According to what Jacobelli and Watson say on the issue, the first step to successful treatment is recognizing that the child with an ADHD syndrome needs a specific learning style and studying environment. In addition, the ADHD diagnosis should not be considered as a typical disorder; according to Jacobelli and Watson, “a diagnosis is nothing more than a label placed on the child, based on a group of observable or otherwise verifiable behaviors” (Jacobelli & Watson, 2011, 9). As soon as the specifics of the child’s development and learning patterns has been recognized, an individual treatment that comprises the elements of psychological healing and medical treatment must be applied.

Reference List

Arnsten, A. F. T. (2000). Dopaminergic and noradrenergic influences on cognitive functions mediated by prefrontal cortex. In M. V. Solanto, Stimulant drugs and ADHD: Basic and clinical neuroscience. Oxford, UK: Oxford University Press. 185–209. Web.

Association for Natural Psychology, (2009). Overcoming ADHD without medication: A parent’s and educator’s guidebook. Newark, NJ: AYCNP. Web.

Baughman, F. (2006). The ADHD fraud: How psychiatry makes patients of normal children. Victoria, BC: Trafford. Web.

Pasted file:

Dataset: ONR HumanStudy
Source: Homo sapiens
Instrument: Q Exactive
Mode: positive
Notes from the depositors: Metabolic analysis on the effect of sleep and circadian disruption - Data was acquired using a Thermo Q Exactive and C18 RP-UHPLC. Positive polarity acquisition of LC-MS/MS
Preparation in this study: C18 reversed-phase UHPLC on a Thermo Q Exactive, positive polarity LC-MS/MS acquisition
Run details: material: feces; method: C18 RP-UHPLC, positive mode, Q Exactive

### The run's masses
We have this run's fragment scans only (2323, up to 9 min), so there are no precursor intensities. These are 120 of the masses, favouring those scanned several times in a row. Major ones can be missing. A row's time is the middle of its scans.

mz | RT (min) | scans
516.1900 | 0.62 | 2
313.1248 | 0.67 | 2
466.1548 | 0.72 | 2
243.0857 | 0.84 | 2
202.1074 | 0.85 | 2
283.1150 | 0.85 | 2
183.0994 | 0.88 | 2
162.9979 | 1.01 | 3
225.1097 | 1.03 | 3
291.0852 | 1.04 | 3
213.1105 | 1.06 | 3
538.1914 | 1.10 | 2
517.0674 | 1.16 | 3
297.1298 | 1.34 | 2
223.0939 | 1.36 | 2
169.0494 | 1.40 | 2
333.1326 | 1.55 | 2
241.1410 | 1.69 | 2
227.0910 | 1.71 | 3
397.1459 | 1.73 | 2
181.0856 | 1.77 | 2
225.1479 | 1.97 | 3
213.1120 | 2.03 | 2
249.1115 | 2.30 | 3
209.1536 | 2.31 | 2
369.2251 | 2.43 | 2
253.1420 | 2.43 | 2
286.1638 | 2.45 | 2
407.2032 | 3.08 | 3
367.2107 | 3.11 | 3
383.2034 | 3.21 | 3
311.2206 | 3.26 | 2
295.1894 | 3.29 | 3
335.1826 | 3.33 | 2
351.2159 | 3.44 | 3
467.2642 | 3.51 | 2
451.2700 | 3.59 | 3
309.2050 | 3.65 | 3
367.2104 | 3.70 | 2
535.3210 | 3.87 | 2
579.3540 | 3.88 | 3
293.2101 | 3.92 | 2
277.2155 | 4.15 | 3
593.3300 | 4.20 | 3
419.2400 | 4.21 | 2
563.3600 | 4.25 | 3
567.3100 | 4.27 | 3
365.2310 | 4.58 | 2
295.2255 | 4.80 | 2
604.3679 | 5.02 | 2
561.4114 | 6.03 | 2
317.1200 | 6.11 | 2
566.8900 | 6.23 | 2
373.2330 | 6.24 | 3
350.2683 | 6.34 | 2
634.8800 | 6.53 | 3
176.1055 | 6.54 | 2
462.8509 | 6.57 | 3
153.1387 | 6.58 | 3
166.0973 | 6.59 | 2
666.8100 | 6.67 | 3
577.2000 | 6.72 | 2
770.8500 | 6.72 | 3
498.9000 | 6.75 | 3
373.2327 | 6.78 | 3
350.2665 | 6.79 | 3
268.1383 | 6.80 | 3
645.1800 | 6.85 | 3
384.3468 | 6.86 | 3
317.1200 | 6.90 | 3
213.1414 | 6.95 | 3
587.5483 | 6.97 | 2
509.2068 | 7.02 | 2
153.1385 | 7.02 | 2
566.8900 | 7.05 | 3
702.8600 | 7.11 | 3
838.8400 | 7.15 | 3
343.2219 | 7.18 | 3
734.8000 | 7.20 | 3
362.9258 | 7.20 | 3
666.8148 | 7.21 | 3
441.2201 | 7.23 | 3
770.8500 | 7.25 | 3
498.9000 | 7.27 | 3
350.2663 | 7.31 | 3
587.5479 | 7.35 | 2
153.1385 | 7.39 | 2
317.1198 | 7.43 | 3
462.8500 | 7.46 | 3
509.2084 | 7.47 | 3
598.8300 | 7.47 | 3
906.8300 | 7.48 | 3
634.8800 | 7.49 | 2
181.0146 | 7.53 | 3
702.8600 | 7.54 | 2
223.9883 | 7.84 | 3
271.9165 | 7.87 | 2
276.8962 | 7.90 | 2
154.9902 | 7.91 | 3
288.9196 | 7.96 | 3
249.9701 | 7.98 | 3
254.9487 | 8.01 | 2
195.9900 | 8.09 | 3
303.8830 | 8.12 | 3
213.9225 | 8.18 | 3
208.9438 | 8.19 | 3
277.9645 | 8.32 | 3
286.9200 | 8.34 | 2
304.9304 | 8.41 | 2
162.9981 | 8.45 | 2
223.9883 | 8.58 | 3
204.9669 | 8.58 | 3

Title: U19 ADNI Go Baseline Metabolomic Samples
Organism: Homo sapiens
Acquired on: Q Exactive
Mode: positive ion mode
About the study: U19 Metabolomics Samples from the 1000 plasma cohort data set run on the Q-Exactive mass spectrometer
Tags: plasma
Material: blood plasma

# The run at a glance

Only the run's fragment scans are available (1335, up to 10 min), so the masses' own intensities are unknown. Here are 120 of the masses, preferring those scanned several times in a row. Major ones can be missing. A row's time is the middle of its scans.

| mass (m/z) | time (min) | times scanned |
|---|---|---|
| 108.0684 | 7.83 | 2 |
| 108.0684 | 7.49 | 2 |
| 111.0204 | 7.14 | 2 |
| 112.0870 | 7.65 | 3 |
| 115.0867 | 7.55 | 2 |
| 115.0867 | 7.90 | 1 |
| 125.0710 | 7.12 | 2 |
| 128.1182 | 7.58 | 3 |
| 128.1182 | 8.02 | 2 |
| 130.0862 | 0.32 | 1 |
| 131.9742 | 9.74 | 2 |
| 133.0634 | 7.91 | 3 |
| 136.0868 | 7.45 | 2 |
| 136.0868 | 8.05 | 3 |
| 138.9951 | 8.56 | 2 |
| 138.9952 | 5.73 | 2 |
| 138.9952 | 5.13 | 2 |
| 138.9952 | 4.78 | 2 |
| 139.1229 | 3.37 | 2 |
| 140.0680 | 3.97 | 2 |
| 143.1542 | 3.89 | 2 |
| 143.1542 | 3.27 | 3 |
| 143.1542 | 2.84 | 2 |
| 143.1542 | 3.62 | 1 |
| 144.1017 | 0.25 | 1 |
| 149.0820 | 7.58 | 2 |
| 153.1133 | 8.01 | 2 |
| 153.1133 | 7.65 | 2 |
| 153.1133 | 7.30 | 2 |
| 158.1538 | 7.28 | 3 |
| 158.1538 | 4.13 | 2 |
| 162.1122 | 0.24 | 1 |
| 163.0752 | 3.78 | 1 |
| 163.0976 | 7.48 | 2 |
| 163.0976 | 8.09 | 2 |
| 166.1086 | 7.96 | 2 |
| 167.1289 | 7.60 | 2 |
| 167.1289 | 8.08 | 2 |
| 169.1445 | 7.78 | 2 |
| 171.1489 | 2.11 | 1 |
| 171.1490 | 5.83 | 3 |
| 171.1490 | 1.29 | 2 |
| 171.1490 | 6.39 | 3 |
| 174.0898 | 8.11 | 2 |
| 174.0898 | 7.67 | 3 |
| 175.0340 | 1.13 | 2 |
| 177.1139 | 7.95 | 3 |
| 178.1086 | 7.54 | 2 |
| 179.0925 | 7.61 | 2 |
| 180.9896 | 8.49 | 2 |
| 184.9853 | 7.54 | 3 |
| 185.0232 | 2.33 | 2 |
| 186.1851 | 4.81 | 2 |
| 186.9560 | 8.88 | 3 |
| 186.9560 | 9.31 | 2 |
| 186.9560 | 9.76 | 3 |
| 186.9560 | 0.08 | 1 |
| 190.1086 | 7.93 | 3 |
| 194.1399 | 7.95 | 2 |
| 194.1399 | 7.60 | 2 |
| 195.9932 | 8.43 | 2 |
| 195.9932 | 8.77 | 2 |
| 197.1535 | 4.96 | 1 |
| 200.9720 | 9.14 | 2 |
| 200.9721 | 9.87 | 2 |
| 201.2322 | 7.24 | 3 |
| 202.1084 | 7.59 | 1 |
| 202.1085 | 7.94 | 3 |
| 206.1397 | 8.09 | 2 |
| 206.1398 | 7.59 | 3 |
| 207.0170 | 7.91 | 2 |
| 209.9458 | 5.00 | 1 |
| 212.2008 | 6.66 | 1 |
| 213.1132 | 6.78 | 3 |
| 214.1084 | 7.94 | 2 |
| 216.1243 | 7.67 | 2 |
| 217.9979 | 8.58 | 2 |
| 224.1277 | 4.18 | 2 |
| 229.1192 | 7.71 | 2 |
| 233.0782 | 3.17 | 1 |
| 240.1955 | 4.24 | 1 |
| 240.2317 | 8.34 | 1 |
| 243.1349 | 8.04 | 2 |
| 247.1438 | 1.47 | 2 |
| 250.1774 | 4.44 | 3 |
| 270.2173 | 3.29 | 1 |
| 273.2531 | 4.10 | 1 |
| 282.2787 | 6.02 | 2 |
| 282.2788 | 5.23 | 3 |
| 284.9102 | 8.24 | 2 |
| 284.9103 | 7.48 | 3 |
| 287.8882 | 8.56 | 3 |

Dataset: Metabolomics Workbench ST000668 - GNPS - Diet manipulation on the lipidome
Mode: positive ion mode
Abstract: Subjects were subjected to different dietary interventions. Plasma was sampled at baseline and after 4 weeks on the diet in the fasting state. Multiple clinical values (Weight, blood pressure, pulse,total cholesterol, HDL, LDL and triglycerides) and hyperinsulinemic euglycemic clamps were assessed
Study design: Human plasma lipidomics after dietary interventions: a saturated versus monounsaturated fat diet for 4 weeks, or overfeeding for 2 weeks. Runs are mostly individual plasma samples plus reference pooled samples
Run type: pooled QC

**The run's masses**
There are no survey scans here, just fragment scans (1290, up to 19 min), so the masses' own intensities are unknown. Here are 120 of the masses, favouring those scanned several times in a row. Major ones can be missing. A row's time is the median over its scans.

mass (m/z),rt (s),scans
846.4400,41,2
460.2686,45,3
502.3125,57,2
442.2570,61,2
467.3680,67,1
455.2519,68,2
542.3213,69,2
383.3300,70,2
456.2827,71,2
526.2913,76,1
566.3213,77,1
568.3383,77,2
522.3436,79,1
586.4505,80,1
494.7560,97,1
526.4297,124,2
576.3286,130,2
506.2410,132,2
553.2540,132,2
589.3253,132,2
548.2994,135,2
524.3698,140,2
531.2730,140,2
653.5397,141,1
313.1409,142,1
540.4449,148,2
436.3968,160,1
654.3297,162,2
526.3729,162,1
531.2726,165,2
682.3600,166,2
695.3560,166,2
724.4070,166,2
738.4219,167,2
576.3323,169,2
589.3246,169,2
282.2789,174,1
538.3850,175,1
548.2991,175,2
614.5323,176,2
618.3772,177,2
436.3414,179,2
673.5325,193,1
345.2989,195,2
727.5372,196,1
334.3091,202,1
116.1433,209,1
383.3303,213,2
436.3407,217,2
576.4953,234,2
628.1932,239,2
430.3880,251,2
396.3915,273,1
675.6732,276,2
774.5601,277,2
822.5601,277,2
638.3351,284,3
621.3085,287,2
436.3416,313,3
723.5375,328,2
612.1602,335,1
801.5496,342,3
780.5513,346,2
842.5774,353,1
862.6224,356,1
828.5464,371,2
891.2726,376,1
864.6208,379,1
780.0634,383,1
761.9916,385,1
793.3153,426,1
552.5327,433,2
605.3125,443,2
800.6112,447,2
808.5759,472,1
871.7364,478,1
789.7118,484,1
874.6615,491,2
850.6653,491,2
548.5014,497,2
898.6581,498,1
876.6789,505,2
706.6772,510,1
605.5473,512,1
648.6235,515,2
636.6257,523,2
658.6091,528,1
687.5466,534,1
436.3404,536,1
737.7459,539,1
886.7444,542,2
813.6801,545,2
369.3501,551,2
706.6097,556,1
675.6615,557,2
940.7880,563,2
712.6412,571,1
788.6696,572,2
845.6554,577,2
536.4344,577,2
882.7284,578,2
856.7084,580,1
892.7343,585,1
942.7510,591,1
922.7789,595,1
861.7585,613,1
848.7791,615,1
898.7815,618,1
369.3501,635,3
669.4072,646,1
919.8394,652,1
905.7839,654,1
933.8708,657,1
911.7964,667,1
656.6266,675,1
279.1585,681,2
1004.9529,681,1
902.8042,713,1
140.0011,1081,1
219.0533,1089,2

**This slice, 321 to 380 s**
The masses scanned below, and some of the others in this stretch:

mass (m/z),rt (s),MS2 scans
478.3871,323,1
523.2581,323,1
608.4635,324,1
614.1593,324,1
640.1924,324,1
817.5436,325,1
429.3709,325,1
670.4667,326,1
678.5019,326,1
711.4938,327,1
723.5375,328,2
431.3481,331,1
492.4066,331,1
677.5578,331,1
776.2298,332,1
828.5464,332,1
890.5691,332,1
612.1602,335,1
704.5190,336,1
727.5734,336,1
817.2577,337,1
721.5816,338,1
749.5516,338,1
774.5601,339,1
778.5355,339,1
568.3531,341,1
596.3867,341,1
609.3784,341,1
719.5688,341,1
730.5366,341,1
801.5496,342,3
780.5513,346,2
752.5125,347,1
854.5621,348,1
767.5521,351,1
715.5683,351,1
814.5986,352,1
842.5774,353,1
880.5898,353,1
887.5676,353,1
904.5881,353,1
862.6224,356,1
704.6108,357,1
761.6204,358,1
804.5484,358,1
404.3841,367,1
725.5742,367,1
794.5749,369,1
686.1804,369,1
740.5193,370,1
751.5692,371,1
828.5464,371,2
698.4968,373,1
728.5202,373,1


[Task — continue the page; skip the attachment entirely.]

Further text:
Goldstein, S. & Reynolds, C. R. (2011). Handbook of neurodevelopmental and genetic disorders in children. New York, NY: Guilford Press. Web.

Jacobelli, F. & Watson, L. A. (2011). ADHD/ADD drug free: Natural alternatives and practical exercises to help your child focus. New York, NY: AMACOM. Web.

Lougy, R. A., DeRuvo, S. L. & Rosenthal, D. (2007). Teaching young children with ADHD: Successful strategies and practical interventions for preK-3. Thousand Oaks, CA: Corwin Press. Web.

Mash, E. J. & Barkley, R. A. (2006). Treatment of childhood disorders. New York, NY: Guilford Press. Web.

Wells, A. (2010). A multi-modal approach to address ADHD: A non-drug emphasis. Bloomington, IN: AuthorHouse. Web.